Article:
Skip to main content

Big Data presents data quality, marketing opportunities and challenges

Rachel Wheeler Archive
Many advertising professionals and companies are excited about the opportunity that Big Data creates for improving marketing campaigns, business operations and customer service. By having insight on consumer behavior, employee performance, transaction histories and more, executives will be able to analyze current policies and processes and pinpoint what areas need to be overhauled.

With these vast amounts of data flooding in from a variety of sources, it's necessary to adopt deduplication software and other data quality tools that can ensure all the information you collect is accurate and usable.

Anthony Mullen, one of Forrester Research's senior analysts for interactive marketing, tells MarketingWeek magazine that the convergence of data-generating platforms - social media, email, mail, call centers, etc. - could bring marketing into a new era, where it is actually giving consumers "advice" rather than simply promoting brands.

He notes that eventually, businesses will be able to combine these disparate sources of customer information and combine them into CRM systems, allowing employees in call centers and stores to apply knowledge of past purchases and preferences and improve the client experience. Companies can also benefit, as they may be able to boost sales and deepen customer relationships with targeted offers.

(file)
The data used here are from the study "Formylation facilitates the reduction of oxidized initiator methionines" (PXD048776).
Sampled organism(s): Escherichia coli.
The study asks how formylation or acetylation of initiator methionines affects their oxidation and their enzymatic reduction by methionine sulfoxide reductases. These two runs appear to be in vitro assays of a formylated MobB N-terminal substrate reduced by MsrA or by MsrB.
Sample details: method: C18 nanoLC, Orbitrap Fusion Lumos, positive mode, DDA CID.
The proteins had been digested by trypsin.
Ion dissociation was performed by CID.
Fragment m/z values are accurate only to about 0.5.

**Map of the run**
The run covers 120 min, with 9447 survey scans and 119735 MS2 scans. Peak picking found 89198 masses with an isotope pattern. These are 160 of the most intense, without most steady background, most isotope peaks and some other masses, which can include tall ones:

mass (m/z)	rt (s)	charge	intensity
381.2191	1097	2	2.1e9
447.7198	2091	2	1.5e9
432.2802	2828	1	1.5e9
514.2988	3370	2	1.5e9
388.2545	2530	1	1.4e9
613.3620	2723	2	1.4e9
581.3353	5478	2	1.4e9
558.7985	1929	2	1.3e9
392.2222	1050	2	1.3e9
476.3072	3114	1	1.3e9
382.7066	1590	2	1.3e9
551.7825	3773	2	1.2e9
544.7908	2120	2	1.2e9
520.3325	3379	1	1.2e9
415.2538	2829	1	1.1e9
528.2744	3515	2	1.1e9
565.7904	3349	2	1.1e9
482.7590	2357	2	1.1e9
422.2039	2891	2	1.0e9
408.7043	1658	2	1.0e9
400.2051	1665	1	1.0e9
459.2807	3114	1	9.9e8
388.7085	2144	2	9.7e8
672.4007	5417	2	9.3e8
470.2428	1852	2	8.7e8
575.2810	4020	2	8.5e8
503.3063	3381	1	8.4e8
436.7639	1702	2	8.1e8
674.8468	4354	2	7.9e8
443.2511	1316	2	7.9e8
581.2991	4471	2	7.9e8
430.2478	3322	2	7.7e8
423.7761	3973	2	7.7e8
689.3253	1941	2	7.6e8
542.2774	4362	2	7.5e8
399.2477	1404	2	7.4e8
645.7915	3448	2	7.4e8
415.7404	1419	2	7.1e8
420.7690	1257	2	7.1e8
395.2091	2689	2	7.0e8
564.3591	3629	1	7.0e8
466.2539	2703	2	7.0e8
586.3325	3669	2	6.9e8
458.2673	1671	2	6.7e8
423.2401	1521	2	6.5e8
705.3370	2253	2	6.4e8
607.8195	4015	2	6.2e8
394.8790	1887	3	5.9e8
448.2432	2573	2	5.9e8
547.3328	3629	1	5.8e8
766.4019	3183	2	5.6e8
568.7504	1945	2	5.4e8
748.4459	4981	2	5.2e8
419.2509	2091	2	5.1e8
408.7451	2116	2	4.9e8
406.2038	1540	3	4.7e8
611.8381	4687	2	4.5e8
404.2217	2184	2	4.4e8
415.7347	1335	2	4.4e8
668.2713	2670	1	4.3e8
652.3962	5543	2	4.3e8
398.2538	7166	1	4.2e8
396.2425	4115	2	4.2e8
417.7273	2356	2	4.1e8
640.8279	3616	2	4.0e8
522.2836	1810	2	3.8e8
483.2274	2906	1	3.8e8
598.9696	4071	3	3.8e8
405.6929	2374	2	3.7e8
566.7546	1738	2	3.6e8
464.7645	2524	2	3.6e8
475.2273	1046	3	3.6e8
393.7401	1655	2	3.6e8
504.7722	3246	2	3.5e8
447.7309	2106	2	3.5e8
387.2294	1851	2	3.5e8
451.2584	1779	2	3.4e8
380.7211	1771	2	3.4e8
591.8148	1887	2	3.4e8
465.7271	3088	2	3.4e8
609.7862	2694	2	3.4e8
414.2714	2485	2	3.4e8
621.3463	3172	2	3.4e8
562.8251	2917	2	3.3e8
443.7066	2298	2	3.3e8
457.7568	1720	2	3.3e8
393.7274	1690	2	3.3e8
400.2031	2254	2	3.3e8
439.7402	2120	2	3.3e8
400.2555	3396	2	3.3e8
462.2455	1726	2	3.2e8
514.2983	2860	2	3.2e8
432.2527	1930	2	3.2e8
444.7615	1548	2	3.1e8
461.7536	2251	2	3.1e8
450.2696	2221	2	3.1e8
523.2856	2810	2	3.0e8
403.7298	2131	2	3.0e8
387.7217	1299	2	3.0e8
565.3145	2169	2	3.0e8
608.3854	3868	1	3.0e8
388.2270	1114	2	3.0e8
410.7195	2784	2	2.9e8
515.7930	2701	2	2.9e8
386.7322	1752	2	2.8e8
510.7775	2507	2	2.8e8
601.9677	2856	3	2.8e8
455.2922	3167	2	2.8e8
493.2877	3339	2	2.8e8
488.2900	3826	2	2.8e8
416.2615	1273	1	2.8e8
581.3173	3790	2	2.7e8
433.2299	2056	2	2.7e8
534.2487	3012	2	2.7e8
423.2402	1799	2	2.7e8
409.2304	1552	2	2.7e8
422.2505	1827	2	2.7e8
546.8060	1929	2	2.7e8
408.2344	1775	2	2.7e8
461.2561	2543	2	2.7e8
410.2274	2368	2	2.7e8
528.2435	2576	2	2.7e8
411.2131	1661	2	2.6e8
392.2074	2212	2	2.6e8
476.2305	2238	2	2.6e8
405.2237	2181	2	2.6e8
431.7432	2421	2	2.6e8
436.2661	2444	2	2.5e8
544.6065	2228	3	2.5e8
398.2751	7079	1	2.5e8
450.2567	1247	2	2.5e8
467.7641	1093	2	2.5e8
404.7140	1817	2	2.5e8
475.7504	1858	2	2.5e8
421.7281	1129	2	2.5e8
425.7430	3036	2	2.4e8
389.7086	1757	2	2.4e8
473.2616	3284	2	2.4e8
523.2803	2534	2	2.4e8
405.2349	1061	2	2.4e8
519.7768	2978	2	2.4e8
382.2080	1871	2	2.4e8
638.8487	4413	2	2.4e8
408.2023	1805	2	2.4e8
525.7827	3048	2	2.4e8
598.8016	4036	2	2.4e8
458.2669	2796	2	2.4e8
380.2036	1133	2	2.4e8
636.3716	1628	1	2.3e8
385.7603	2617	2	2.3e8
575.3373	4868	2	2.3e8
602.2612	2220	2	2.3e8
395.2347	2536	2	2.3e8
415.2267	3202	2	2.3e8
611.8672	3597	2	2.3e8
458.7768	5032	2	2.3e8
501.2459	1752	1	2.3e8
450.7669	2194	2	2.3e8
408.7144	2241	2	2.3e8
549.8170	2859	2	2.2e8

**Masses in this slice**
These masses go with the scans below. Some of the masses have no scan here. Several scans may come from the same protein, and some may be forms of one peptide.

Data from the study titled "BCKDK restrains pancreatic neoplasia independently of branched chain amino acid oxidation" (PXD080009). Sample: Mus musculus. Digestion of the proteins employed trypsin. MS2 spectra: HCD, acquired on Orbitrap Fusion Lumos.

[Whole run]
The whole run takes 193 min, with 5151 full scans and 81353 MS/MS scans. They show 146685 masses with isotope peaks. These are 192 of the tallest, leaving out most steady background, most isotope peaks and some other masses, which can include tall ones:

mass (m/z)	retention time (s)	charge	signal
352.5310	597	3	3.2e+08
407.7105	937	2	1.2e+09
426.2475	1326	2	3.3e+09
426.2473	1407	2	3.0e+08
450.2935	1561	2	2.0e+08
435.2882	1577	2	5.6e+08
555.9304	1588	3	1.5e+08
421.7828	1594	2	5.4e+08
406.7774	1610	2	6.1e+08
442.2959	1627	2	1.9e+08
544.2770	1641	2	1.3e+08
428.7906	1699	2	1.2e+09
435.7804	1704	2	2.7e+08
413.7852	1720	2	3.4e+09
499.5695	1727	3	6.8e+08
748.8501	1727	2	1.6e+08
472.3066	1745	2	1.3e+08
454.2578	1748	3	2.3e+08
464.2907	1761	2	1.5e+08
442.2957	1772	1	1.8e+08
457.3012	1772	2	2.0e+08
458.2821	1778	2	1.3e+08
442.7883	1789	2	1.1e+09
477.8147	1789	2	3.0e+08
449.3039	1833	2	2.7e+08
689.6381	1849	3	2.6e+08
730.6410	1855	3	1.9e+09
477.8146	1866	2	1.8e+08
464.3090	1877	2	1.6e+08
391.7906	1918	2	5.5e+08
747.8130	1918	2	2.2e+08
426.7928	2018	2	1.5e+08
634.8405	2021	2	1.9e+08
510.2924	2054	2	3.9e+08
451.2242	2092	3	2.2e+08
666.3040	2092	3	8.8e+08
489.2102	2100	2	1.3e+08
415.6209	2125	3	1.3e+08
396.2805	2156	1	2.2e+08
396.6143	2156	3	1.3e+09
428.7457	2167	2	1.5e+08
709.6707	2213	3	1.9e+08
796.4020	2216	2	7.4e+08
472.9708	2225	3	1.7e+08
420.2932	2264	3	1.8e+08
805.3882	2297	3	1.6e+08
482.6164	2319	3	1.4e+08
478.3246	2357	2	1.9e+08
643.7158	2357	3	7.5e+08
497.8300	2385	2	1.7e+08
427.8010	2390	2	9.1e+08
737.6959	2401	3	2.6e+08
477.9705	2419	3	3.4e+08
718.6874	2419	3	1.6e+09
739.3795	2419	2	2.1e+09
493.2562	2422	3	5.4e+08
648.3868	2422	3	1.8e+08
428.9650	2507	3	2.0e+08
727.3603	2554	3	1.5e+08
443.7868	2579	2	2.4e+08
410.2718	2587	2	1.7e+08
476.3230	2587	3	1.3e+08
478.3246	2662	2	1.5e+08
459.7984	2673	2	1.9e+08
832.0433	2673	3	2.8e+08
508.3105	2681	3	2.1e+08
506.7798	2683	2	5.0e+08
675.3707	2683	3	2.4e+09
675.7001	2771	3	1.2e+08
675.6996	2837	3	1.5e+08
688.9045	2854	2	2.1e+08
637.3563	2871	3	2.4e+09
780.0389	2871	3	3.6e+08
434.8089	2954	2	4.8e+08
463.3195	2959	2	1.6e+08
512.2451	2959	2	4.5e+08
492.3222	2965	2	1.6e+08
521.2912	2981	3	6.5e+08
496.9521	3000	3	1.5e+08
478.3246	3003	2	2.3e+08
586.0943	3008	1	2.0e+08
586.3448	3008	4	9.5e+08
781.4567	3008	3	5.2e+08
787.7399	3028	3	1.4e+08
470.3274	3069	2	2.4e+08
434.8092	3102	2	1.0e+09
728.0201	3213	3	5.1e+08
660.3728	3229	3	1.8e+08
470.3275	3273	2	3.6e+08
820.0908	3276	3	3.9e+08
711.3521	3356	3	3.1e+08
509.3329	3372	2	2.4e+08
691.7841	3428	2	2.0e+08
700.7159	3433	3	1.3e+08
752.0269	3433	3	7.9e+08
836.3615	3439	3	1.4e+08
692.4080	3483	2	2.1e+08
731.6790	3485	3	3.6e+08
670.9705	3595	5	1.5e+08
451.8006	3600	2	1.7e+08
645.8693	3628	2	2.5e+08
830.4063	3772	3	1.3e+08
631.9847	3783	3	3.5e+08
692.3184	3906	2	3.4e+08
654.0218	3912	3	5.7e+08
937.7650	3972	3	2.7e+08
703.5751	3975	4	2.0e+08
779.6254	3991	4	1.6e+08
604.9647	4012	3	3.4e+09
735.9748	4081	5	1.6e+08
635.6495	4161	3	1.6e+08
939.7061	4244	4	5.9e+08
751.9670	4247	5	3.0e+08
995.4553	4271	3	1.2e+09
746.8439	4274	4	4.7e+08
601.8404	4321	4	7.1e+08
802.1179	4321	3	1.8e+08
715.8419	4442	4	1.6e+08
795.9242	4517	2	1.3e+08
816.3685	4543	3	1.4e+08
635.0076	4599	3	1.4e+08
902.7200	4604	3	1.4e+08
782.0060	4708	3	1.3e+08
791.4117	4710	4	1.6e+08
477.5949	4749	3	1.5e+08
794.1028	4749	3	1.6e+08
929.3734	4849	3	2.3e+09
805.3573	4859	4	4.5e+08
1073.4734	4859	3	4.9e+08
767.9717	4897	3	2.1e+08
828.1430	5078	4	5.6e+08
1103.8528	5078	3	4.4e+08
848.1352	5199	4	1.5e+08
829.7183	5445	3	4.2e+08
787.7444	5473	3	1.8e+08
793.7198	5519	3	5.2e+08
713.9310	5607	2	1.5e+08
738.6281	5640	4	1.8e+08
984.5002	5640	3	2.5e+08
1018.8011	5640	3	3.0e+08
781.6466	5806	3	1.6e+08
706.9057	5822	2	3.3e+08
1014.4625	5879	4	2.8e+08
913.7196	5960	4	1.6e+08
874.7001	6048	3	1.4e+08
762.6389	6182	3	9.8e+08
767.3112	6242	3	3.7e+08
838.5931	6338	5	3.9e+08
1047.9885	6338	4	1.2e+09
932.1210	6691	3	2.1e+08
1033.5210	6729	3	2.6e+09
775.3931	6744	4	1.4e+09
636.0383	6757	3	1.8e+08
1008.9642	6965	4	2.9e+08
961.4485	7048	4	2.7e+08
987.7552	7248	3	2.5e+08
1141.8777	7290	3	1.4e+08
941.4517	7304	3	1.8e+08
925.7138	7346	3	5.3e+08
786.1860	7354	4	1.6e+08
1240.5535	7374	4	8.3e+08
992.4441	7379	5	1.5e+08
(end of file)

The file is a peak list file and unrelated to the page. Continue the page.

Challenges remain

As with any emerging technology, Big Data presents a host of opportunities but also creates challenges and roadblocks that companies must overcome. According to a survey conducted at the Columbia Business School's annual BRITE conference in March, marketers continue to struggle with using Big Data to inform their campaigns and other promotional efforts.

The study indicates that many marketing professionals wish to incorporate more data into their decision-making processes, yet 29 percent of respondents said that they have "too little or no customer/consumer data" in their companies. Data quality also appears to be an issue, as 39 percent said when they do collect data, it is "too infrequently or not real-time enough."

Measuring the effectiveness of various channels also proves difficult for marketers. Just 14 percent of those using social networks calculate ROI in financial terms, while 41 percent of email marketers do so. The majority of responding companies (60 percent) said they struggled when "comparing the effectiveness of marketing across their different digital media."

Researchers issued five tips for marketers wishing to improve their use of data. First, determine your objectives, then create a set of metrics to ensure you are meeting those goals. Next, collect data that actually aligns with that data and share your objectives and measurements with everyone in the company. Finally, create a reward system that provides an incentive for employees to achieve those goals.